Introducing: Tressie McMillan Cottom

November 27, 2012
By

Tressie McMillan Cottom is a PhD candidate in the Sociology Department at Emory University. Broadly, Tressie is interested in organizations, education, labor, and stratification. Currently, her research examines the implications of for-profit colleges being number one granter of bachelor’s degrees to African-Americans. She also studies the interaction effects of gender, poverty, and motherhood status in these enrollment patterns. Why do students choose for-profits and to what ends?  Her public writing has been published in Inside HigherEd, Huffington Post, The Nation, Contexts, and The Feminist Magazine. She is a Public Voices Thought Leadership Fellow, a researcher with the Research Network on Racial and Ethnic Inequality at Duke University, and a former Engaged Research Fellow with Emory’s Office of University-Community Partnerships. She also continues to consult with national and international clients on education policy and organizational effectiveness.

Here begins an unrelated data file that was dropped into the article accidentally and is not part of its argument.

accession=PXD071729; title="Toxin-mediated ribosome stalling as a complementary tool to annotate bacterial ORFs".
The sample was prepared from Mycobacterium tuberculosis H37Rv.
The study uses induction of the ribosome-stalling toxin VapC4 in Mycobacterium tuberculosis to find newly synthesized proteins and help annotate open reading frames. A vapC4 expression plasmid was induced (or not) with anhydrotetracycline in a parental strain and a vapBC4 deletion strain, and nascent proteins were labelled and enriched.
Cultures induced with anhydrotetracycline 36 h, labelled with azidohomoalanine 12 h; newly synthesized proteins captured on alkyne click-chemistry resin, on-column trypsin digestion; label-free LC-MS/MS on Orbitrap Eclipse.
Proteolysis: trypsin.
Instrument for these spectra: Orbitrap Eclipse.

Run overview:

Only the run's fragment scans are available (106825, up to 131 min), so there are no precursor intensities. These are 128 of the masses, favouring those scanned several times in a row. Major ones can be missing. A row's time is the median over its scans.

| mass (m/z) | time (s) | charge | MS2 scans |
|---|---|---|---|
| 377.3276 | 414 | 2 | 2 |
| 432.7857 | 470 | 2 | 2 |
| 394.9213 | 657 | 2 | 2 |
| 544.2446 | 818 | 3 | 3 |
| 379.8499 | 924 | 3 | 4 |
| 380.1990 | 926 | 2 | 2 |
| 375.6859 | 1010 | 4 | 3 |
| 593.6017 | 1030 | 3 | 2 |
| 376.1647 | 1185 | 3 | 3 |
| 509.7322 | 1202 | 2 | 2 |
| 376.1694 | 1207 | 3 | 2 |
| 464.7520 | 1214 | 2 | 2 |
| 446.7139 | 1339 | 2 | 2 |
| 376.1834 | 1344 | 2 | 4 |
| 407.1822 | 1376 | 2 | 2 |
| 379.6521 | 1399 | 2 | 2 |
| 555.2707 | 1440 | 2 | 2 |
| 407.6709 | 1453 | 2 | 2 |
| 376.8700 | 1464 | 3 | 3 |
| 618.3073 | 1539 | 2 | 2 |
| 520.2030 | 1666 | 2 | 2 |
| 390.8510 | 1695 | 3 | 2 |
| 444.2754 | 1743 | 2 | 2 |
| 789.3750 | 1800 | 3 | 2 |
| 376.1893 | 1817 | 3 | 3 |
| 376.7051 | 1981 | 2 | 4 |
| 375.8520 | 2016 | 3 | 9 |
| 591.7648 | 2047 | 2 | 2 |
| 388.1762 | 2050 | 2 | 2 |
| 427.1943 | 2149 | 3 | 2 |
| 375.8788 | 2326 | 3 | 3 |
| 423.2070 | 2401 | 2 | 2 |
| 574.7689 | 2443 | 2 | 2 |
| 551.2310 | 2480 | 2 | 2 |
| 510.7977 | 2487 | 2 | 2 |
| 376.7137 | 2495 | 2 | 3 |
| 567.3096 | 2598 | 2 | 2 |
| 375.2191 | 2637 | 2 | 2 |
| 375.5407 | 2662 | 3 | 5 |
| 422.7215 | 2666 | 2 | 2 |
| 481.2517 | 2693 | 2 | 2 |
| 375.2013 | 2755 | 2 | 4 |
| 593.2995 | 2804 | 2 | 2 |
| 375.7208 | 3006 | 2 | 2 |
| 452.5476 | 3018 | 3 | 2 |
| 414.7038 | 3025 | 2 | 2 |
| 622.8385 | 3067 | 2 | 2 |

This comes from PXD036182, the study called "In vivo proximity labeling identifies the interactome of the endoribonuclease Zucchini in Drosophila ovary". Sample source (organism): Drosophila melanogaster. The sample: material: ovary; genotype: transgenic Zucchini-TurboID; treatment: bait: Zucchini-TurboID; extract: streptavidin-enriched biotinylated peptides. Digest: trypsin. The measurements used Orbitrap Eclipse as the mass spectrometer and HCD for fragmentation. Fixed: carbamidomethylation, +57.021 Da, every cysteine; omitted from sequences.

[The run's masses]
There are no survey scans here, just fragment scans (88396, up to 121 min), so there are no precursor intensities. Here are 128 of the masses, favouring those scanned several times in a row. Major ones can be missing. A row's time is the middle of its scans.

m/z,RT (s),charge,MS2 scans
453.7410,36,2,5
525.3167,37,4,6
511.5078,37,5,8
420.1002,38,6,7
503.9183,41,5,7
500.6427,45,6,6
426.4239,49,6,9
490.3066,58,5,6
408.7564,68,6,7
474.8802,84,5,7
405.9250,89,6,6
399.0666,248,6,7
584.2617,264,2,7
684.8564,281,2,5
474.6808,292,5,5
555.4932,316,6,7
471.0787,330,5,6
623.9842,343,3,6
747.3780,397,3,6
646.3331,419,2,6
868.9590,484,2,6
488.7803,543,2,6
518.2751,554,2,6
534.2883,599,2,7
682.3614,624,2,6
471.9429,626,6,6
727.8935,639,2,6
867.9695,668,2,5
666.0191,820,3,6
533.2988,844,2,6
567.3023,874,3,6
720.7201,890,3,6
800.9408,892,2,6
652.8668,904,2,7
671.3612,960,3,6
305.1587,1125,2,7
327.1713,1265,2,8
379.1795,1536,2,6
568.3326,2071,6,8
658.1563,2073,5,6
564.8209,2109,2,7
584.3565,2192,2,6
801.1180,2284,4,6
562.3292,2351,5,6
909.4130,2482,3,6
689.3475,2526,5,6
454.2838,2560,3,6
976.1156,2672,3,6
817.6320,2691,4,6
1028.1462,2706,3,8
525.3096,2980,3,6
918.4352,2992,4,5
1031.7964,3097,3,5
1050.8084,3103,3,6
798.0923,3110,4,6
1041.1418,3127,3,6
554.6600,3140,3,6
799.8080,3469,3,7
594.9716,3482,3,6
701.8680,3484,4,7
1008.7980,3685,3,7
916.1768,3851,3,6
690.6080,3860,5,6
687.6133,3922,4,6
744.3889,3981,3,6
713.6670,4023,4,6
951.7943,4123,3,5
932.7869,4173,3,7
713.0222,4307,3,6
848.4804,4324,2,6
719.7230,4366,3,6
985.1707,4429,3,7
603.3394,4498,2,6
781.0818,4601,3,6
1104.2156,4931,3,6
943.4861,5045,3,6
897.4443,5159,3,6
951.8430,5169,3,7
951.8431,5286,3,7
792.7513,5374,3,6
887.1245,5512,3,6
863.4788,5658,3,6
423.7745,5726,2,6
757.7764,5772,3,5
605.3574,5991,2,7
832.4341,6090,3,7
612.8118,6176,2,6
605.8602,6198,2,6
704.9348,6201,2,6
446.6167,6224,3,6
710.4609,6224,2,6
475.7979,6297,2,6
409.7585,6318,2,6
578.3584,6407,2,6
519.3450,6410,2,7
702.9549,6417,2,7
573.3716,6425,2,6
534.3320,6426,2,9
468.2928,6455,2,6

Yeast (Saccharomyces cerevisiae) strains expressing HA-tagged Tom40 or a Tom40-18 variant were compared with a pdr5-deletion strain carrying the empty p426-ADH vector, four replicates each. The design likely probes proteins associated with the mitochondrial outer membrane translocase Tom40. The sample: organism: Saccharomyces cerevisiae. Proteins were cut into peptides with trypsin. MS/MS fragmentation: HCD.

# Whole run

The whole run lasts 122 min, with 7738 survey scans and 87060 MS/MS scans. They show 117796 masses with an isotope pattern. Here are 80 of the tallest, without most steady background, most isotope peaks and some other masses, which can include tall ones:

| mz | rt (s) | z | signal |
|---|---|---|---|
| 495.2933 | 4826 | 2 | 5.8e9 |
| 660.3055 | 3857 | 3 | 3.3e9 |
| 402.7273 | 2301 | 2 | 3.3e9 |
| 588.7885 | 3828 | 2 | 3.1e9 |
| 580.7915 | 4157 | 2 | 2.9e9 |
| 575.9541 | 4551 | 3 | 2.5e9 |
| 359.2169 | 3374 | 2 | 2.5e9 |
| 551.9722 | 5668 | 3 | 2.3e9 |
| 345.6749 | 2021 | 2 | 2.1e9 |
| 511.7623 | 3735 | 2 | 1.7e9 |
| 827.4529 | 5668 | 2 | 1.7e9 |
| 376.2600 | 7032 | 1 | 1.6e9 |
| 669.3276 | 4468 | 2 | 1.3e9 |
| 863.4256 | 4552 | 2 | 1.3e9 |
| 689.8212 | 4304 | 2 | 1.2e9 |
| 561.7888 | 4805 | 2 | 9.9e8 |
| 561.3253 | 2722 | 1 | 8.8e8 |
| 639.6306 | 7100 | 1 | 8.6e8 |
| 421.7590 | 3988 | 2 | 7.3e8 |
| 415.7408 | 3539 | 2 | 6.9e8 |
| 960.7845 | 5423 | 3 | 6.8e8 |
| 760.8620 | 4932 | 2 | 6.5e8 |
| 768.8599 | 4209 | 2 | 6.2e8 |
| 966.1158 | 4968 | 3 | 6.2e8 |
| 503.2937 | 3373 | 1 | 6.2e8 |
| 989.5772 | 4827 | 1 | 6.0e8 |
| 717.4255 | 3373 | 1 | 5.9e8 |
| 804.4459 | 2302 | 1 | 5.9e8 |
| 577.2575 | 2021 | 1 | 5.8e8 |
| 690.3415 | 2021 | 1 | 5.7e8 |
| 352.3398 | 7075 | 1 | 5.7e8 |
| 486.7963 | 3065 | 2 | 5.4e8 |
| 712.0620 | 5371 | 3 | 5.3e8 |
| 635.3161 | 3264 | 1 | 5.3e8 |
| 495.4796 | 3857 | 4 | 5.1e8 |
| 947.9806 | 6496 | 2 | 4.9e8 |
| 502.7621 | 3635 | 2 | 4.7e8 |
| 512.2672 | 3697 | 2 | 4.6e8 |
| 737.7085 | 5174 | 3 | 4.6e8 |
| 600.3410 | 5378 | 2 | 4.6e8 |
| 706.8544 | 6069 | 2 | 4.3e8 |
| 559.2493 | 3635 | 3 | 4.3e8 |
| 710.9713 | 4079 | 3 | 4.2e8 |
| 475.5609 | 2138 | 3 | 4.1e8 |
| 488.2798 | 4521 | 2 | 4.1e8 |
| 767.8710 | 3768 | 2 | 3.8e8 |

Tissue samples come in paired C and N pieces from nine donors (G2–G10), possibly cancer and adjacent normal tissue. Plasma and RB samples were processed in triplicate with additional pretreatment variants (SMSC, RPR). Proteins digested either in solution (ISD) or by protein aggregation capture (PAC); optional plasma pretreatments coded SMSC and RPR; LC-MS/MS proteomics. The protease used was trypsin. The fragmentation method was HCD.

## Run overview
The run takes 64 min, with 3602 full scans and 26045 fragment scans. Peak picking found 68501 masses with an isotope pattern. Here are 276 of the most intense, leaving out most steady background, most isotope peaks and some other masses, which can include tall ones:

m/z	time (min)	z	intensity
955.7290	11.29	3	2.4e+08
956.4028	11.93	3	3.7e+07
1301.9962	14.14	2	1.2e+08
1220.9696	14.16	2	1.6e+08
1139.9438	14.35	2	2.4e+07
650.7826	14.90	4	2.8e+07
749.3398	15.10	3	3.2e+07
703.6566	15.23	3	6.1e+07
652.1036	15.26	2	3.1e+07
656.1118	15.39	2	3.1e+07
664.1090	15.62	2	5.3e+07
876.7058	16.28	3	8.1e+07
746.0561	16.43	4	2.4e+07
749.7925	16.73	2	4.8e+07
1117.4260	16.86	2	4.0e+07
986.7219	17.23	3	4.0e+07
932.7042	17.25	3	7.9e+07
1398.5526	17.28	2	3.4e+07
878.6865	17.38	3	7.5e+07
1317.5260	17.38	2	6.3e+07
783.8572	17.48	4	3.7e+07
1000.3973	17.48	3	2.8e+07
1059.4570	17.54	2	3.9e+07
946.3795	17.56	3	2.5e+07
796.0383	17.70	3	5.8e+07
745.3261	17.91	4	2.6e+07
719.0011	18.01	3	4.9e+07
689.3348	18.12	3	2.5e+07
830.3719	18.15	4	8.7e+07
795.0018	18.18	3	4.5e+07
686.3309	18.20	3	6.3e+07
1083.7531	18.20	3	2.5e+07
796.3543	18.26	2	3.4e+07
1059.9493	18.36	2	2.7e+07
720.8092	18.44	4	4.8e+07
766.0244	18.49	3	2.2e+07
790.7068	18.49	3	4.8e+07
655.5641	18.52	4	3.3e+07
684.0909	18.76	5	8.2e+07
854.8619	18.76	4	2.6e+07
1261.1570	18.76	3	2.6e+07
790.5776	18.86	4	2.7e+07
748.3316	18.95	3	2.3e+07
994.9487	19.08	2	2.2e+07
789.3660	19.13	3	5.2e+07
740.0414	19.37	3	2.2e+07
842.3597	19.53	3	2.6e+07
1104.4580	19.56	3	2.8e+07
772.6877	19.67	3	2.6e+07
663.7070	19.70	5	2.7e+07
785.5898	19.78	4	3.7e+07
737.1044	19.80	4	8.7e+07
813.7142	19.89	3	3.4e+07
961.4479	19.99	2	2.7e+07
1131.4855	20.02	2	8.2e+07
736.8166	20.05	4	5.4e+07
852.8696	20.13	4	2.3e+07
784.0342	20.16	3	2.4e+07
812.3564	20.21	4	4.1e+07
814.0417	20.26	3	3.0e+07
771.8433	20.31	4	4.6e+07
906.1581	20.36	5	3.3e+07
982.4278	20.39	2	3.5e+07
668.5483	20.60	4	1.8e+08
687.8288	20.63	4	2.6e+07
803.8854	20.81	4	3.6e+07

Comments are closed.

Follow The Feminist Wire

Arts & Culture

  • Excerpts from In the Away Time by Kristen Nelson kristen

    . January You called me She instead of You. “Where is she going now?” is the first question you ever asked me. You were standing on a porch next to the last She who you broke. I remember looking up at you over my shoulder and smiling. I was going skinny-dipping. [...]

  • Poems for Ferguson: Vanessa Huang and Aya de Leon Michael-Brown-Ferguson-Missouri-Shooting-Petition-Racism-america_2014-08-15_17-44-22

    Two poets consider Michael Brown, Ferguson, MO, and the crucial ways in which Black Life Matters.     How Do I Love Thee? A love poem from the Ferguson, MO police dept to Black residents: An informal emulation of Elizabeth Barrett Browning’s Sonnet 43 by Aya de Leon . How [...]

  • “Paws” by Tracy Burkholder tracy

    Paws   In sixth grade, I started to envy certain girls’ hands. Not always manicured, but always neat. Fingers thin and smooth. These hands gently freed sheets of paper from their metal spirals and lifted loops of hair to more beautiful perches. Lunch trays floated inside their gentle grip while [...]